1. MBSA Command line need an offline security update signature to perform a scan, the file name is MBSA GUI can automatically download it and save it in “C:\Documents and Settings\\Local Settings\Application Data\Microsoft\MBSA\2.1.1\Cache\” (depends on your MBSA installation) , but if you haven’t run the GUI for a long time, you can download the latest signature from here I normally save it in a temporary folder, then use /category parameter to specify the file location: mbsacli /target /catalog c:\temp\ /u administrator /p password

2. The cons of this command line is the username and password is in the plain text, you have to change your password after you finish a scan.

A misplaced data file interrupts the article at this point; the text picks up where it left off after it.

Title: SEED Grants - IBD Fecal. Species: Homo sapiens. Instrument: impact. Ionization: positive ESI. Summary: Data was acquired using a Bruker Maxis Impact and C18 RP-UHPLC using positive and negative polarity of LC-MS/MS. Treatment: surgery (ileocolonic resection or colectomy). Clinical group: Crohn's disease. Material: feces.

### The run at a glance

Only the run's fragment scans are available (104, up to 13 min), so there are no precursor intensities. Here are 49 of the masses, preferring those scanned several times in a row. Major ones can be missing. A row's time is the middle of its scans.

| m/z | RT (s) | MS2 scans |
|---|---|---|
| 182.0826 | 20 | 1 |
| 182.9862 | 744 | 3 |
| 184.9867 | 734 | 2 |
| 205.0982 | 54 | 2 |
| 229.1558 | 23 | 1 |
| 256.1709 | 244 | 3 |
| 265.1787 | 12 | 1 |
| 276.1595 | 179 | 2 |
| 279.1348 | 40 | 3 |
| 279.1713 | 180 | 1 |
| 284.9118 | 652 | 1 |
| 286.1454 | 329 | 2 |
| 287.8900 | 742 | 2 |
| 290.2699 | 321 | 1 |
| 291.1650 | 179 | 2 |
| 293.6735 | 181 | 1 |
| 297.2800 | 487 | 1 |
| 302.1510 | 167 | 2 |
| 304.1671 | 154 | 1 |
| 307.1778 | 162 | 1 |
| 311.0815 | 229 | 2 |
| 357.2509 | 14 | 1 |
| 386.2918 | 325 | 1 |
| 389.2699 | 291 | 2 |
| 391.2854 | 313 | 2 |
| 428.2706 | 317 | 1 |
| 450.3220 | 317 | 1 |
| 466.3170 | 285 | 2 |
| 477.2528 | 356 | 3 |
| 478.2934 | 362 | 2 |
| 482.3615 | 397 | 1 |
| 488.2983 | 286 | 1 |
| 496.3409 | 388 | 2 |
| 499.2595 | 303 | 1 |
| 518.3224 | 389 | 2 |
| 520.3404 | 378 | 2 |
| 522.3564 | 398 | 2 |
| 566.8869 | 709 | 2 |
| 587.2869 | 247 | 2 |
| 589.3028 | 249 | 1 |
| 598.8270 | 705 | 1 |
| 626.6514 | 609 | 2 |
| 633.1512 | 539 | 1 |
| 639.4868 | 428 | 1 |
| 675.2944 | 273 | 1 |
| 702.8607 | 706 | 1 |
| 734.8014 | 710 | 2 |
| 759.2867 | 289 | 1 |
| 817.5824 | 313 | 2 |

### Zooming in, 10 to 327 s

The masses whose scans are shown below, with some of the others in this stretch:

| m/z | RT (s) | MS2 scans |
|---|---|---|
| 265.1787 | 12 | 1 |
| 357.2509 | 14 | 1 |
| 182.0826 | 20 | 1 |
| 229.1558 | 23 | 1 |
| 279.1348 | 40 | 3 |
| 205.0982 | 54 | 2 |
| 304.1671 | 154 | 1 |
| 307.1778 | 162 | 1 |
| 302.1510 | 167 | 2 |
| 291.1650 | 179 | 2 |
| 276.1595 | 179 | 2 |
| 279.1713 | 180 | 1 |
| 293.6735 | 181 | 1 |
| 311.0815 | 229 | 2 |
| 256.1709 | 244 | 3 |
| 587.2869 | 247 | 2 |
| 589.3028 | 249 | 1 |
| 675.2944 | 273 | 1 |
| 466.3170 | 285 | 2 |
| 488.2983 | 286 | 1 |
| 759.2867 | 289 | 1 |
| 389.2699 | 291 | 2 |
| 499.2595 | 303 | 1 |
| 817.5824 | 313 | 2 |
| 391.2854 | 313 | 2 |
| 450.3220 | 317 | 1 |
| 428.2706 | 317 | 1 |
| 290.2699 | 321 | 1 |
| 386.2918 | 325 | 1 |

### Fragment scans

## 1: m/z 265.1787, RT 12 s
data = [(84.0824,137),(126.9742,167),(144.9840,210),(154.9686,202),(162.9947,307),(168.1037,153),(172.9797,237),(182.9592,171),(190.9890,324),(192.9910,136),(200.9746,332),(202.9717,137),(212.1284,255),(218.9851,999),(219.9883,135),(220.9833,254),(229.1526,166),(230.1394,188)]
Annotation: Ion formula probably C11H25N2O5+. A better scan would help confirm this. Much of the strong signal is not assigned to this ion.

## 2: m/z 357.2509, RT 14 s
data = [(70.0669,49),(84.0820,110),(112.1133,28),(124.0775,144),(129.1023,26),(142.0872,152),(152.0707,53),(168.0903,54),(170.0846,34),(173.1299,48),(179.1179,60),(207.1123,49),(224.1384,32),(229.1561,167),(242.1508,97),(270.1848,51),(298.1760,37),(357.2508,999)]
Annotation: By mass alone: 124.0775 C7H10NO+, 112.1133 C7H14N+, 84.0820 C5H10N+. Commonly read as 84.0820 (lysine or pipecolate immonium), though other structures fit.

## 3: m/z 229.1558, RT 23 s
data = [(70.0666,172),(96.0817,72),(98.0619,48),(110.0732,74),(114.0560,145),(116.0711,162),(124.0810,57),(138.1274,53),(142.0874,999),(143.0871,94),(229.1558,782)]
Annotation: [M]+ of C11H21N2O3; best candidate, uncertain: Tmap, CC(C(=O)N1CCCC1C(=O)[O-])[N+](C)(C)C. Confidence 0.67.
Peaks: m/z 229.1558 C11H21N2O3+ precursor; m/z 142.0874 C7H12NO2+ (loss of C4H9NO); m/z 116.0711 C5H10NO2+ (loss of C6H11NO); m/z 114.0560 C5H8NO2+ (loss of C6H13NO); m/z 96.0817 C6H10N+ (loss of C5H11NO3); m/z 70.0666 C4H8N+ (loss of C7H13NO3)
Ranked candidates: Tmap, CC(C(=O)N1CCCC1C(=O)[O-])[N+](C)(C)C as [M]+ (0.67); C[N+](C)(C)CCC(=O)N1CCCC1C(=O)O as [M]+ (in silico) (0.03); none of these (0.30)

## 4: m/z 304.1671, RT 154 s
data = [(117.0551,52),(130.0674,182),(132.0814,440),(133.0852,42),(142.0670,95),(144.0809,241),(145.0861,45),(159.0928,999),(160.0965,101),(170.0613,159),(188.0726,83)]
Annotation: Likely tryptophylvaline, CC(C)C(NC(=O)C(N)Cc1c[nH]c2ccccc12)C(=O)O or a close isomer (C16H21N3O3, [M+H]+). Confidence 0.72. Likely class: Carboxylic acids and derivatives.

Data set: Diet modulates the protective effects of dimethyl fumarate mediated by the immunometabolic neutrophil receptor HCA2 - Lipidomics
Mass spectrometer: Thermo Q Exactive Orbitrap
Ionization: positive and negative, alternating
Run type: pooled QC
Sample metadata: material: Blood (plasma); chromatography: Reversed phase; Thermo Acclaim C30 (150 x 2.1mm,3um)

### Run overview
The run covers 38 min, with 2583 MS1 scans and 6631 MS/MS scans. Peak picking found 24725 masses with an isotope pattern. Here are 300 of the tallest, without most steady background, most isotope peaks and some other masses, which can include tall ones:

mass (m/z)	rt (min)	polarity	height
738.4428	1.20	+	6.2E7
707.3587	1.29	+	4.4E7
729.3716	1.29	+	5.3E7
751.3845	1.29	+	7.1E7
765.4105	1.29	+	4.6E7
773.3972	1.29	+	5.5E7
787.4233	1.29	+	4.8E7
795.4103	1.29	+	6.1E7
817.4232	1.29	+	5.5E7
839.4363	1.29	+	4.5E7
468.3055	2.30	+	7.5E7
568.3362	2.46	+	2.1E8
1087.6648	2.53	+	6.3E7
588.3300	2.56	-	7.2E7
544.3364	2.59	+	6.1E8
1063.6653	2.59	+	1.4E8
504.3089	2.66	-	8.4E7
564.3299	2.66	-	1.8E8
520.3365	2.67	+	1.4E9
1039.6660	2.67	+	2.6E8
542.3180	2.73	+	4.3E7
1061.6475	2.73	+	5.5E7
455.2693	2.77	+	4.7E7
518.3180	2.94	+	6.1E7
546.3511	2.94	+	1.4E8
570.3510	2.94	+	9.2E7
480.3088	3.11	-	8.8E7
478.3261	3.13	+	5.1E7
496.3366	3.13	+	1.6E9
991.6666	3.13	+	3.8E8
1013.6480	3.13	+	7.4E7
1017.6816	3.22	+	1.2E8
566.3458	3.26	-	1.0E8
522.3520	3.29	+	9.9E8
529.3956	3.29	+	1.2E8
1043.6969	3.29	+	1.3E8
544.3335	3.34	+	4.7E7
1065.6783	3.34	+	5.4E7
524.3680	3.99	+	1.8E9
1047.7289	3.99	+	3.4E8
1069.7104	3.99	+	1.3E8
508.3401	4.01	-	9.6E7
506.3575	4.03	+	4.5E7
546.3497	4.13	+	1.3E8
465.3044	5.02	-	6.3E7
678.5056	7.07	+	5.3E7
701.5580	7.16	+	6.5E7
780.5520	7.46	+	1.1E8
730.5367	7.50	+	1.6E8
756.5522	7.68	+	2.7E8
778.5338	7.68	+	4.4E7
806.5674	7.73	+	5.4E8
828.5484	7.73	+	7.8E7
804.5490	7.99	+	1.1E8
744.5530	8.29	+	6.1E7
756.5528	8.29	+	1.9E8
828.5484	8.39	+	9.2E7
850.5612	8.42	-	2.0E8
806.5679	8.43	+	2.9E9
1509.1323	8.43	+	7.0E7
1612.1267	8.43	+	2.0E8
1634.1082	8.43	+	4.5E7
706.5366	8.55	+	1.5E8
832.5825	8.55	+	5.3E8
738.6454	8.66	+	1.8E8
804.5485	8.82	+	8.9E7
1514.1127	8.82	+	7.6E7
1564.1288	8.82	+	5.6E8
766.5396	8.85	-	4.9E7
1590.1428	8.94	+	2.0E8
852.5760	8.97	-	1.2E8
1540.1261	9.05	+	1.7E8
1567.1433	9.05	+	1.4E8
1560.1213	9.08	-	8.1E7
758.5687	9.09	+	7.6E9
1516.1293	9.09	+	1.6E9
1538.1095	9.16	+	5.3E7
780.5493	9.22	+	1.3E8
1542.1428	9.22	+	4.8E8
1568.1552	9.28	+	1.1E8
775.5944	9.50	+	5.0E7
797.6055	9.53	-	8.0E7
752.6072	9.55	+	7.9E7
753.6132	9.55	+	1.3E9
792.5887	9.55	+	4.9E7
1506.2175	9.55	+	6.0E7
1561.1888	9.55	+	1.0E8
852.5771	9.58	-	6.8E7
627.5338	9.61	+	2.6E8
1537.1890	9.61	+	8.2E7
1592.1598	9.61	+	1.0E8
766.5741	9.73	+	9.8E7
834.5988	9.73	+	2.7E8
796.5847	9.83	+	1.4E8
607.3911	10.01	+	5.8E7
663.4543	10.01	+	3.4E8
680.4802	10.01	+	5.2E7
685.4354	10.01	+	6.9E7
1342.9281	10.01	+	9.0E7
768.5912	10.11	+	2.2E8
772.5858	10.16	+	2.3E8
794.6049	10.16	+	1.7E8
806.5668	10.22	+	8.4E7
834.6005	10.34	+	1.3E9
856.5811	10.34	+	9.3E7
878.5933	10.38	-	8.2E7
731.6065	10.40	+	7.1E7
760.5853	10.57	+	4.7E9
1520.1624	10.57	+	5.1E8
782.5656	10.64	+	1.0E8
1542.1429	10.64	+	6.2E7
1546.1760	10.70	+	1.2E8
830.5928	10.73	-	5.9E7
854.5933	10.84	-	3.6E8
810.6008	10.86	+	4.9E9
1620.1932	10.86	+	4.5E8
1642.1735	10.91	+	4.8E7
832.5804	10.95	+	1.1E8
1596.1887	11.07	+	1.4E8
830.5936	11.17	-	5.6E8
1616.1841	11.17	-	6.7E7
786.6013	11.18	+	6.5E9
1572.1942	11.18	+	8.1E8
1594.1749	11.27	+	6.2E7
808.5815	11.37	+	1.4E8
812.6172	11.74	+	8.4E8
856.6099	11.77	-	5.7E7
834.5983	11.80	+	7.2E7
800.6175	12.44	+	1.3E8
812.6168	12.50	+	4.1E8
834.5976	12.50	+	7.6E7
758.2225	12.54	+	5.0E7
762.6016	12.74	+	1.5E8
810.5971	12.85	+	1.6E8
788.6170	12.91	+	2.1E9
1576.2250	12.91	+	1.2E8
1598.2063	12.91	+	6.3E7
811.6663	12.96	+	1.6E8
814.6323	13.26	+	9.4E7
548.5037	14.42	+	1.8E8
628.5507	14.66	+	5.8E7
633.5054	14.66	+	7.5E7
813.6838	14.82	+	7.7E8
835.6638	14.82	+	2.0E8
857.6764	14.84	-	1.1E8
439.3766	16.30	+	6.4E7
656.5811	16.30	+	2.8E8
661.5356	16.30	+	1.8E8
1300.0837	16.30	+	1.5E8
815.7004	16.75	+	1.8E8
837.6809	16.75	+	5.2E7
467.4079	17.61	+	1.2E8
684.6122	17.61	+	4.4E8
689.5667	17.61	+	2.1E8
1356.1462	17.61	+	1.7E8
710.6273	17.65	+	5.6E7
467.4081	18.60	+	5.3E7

3. The output of MBSA command line is ugly, however, you can view the report from MBSA GUI, it is user friendly and pretty beautiful.

4. The version of MBSA we are talking here is 2.1.1, released on Nov 4, 2009. You can download it from here:

Monday, January 18, 2010

VPN Client for Windows 7 Enterprise 64bit

Just upgraded my home computer to Windows 7 Enterprise 64bit, I suddenly found the Cisco VPN Client stop working, I google it, following the instructions that I found in some websites, but none of them were working. Finally I found this website, I downloaded the Shrew Soft VPN Client 2.1.5, simply import the .pcf file, and it works like a charm!